Linda Lewis met the Vidyadhara Chogyam Trungpa Rinpoche in 1972 and, following Rinpoche’s invitation, immediately moved to Boulder, Colorado to be a part of his young and vital sangha. The predominant themes in her life have been teaching in contemplative schools–Vidya, Naropa, and the Shambhala School in Halifax, Nova Scotia–and studying, practicing, or teaching his Shambhala Buddhadharma wherever she finds herself.


10 Responses to “The New Year of the Male Water Dragon.”

  1. Guest says:

    thanks for the interpretation for this year! very cool. now i'm wondering how does the "male" aspect factor in?

  2. […] what will be the most uninhibited year of the decade –the year of the dragon, the year to let go– it seems fitting to explore the ways people hold themselves […]

  3. […] Now, it’s a new year. The Year of the Male Dragon. Here’s info about what all that means for you. […]

  4. Linda V Lewis says:

    Ah, I wondered if someone would notice that omission! Thanks! Well, the male is the more pronounced, the female more receptive–according to the I-Ching. So this is to be a bold year, rather than an under-stated one.
    It is also interesting to note that Trungpa Rinpoche was born in the Iron Dragon year–a very difficult year that initiated the difficult decades that followed, but that he really met all the challenges with the spirit of adventure, openness, and tremendous innovation and creativity.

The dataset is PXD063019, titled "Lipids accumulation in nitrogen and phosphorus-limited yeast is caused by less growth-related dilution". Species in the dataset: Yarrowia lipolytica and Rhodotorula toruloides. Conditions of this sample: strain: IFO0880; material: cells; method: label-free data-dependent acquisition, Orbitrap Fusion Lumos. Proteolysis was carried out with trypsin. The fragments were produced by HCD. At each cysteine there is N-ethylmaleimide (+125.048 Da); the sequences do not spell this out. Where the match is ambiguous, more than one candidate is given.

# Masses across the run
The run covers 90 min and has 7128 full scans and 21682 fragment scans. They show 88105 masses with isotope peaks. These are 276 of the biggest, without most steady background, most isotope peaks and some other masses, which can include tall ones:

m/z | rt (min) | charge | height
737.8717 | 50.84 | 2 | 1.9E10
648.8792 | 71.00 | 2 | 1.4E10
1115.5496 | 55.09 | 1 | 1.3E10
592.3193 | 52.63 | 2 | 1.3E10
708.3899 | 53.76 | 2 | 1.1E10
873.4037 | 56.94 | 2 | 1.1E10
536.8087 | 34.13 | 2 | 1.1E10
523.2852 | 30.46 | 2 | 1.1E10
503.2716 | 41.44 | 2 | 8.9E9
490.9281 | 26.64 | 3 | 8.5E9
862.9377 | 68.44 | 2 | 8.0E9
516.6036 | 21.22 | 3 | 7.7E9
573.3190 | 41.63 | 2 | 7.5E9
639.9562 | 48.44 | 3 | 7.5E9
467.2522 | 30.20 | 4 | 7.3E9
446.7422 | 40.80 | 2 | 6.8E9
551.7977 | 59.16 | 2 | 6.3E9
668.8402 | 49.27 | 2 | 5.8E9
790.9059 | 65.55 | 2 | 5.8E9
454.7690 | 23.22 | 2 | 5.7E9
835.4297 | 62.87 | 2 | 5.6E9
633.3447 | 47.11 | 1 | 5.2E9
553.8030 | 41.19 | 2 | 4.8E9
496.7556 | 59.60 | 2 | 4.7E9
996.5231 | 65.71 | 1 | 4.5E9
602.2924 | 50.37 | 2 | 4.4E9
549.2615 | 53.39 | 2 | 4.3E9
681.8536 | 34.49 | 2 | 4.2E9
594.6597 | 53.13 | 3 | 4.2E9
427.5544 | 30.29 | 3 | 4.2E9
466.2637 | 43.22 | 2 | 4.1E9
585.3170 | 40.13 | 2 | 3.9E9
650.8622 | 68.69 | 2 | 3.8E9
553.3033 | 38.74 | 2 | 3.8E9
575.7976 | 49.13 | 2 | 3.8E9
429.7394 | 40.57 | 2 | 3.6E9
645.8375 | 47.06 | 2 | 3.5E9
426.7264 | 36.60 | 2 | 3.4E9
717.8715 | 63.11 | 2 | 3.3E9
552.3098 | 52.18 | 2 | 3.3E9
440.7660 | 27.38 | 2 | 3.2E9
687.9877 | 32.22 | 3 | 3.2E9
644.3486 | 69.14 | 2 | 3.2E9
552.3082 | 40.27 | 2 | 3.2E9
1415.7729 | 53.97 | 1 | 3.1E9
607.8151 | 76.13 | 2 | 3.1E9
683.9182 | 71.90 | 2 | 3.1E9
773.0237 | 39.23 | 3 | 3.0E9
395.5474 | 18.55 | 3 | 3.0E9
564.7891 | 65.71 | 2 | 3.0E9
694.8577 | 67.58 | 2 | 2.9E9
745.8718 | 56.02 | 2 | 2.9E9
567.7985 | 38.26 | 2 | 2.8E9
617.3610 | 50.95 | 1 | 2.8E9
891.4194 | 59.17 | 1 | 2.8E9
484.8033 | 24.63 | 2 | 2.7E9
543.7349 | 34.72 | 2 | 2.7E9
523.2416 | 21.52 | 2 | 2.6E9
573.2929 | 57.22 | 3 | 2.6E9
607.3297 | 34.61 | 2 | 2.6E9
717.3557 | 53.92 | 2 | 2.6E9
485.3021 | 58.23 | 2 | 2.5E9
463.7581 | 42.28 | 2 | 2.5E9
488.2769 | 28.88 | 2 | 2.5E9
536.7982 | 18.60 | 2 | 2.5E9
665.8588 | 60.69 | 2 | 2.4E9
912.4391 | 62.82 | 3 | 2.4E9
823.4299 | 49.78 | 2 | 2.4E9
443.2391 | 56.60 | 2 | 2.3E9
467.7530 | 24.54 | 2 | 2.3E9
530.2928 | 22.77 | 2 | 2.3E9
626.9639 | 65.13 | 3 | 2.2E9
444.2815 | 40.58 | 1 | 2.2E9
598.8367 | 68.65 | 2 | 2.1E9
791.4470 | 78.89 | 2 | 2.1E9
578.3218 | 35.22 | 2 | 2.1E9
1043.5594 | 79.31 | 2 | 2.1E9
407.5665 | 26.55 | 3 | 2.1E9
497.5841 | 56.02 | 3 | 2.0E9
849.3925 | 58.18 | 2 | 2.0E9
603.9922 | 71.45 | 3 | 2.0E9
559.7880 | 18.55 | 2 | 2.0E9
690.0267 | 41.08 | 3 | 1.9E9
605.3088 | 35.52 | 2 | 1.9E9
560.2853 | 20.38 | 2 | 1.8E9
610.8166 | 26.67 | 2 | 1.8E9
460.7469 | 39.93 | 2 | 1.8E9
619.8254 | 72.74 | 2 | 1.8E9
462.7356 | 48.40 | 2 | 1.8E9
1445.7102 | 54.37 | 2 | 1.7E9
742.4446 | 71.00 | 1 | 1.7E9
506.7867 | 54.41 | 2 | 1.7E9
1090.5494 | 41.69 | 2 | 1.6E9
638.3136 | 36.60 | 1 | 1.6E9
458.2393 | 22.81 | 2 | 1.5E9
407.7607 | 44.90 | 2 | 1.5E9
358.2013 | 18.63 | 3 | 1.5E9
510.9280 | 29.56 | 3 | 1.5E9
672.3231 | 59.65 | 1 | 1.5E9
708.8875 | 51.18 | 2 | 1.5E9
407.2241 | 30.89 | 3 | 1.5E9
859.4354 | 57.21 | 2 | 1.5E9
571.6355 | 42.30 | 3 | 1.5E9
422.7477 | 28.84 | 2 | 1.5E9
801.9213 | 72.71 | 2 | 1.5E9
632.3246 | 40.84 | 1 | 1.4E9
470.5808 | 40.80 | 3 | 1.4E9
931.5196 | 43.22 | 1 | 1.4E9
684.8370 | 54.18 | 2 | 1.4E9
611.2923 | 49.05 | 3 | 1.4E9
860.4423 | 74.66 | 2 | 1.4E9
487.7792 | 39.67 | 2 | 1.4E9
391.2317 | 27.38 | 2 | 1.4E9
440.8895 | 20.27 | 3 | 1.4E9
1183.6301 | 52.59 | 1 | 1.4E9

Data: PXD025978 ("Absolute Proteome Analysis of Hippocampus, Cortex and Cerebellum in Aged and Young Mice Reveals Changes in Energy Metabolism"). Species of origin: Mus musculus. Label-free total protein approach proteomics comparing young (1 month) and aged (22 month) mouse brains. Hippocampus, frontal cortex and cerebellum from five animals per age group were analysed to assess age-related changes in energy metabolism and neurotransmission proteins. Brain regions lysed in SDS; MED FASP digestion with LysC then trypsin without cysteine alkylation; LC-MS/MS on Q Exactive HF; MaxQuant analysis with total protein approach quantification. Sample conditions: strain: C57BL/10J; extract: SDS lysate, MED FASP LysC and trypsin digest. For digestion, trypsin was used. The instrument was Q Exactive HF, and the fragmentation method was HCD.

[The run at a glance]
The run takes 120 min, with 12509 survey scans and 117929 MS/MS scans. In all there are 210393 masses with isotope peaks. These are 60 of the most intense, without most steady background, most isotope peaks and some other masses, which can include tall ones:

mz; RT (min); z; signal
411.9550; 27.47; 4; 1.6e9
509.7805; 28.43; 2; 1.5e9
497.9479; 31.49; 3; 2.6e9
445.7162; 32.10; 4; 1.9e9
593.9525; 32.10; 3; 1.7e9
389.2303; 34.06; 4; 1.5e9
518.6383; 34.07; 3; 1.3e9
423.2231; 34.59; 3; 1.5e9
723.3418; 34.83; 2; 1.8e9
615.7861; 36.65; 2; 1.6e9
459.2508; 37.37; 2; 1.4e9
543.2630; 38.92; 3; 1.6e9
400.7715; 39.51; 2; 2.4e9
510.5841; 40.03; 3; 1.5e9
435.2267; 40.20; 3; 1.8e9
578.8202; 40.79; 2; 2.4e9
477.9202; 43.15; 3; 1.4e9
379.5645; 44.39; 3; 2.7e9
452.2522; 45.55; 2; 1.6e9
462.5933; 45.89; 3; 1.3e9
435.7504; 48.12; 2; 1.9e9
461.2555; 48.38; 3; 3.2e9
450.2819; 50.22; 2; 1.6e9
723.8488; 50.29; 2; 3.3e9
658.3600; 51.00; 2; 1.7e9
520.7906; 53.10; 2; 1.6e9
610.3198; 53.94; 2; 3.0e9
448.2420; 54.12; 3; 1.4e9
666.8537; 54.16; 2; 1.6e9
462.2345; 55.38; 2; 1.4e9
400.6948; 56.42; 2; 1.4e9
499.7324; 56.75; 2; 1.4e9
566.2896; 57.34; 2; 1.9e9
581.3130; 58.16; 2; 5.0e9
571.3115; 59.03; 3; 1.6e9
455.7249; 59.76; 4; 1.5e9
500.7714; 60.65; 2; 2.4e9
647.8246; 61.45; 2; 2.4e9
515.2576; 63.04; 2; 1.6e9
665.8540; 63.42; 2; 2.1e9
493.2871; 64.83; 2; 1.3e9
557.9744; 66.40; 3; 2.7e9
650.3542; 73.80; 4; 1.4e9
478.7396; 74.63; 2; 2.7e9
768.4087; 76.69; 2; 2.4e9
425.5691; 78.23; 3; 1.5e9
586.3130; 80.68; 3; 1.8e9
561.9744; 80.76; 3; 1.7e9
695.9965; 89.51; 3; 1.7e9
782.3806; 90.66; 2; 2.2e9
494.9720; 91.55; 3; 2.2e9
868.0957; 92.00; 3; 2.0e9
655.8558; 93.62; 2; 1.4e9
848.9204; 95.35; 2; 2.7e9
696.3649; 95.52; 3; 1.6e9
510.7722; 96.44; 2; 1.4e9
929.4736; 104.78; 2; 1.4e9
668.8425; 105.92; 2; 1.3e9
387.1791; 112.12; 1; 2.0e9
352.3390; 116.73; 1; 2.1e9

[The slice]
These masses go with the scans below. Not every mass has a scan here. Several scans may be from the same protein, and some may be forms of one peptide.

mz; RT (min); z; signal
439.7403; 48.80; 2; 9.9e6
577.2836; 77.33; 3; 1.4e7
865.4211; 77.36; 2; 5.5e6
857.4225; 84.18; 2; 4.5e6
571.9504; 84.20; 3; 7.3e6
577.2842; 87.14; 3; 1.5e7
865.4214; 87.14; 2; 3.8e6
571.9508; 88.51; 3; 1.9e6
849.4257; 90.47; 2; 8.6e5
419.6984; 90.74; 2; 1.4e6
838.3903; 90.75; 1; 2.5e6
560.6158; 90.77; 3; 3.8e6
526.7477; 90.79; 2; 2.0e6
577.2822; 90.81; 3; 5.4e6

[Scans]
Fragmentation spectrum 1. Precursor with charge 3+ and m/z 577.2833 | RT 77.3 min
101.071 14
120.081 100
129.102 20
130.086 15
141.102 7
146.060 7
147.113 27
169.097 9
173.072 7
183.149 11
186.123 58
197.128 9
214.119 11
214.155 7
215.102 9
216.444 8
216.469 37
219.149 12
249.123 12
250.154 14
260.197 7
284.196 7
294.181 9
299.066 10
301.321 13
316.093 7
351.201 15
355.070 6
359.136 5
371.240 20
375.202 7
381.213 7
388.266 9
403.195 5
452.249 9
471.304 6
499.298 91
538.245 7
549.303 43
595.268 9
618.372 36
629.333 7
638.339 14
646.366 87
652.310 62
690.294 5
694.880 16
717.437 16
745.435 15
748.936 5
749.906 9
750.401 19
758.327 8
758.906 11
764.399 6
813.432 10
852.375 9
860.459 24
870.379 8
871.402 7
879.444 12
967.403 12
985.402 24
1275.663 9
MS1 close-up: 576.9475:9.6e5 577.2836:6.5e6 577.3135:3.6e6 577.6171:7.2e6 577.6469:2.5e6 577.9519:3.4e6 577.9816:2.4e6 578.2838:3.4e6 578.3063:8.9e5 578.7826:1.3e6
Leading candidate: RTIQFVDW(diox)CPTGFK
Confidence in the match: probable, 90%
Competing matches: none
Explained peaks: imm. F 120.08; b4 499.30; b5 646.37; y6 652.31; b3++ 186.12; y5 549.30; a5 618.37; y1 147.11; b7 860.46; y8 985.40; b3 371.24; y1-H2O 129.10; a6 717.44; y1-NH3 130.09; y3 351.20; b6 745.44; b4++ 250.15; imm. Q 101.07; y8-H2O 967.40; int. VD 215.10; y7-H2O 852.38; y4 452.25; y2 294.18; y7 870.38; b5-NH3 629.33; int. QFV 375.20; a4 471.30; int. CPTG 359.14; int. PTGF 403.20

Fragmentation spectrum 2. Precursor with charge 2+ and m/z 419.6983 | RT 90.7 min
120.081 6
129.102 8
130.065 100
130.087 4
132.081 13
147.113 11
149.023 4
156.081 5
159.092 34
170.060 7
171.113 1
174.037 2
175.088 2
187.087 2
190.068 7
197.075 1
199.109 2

5. Cheerful New Year! I was born in a dragon year (1976) and am excited to see what this one has in store. I love the image of riding the year with equanimity rather than as a roller coaster and hope that with continued practice I am able to do so!

  6. Loring Palmer says:

    Thanks Linda. Yes, if we can "ride" the events, because this portends to be a wild year, as if things could get any more weird. I see the image of this wild dragon thrashing about, destroying all the old irrelevant systems as the Great 5125 year Cycle comes to a close and we enter the Age of Aquarius. We're in the midst of the ending of the Dark Age. And yes, portends to "be an energetic and assertive year." Evolution is a messy business. And as Joanna Macy says, the "Great Unraveling" will bring forth the "Great Shift" of enlightened consciousness, an age of light and enlightenment. It's an exciting time to be alive. Svaha!

  7. Linda V Lewis says:

    Good to hear from you Loring! Also several people have pointed out that I somehow omitted 1940 as a dragon year , although I did mention in the first comment above that Trungpa Rinpoche, born in that year, was a dragon! Thunder and lightening are wakeful! It's not a bad year if we are willing to wake up!

  8. Cliff says:

    Hi Linda and Hi Waylon. I really enjoy Linda's writings. Always both insight-full and practical for me, here, now. Thank you!

  9. […] we’re entering the Chinese Year of the Male Water Dragon, a time of dramatic ups and downs, I invite you to enter the discourse with me. We can enter having confidence in our basic wisdom as […]

  10. […] The end of a year is hard. From a Buddhist point of view, the last few weeks have been the hardest time of the year. Now, today, is the New Year—the year of the Water Dragon. There’s info about what that means, and doesn’t mean, in my mom’s article, below. […]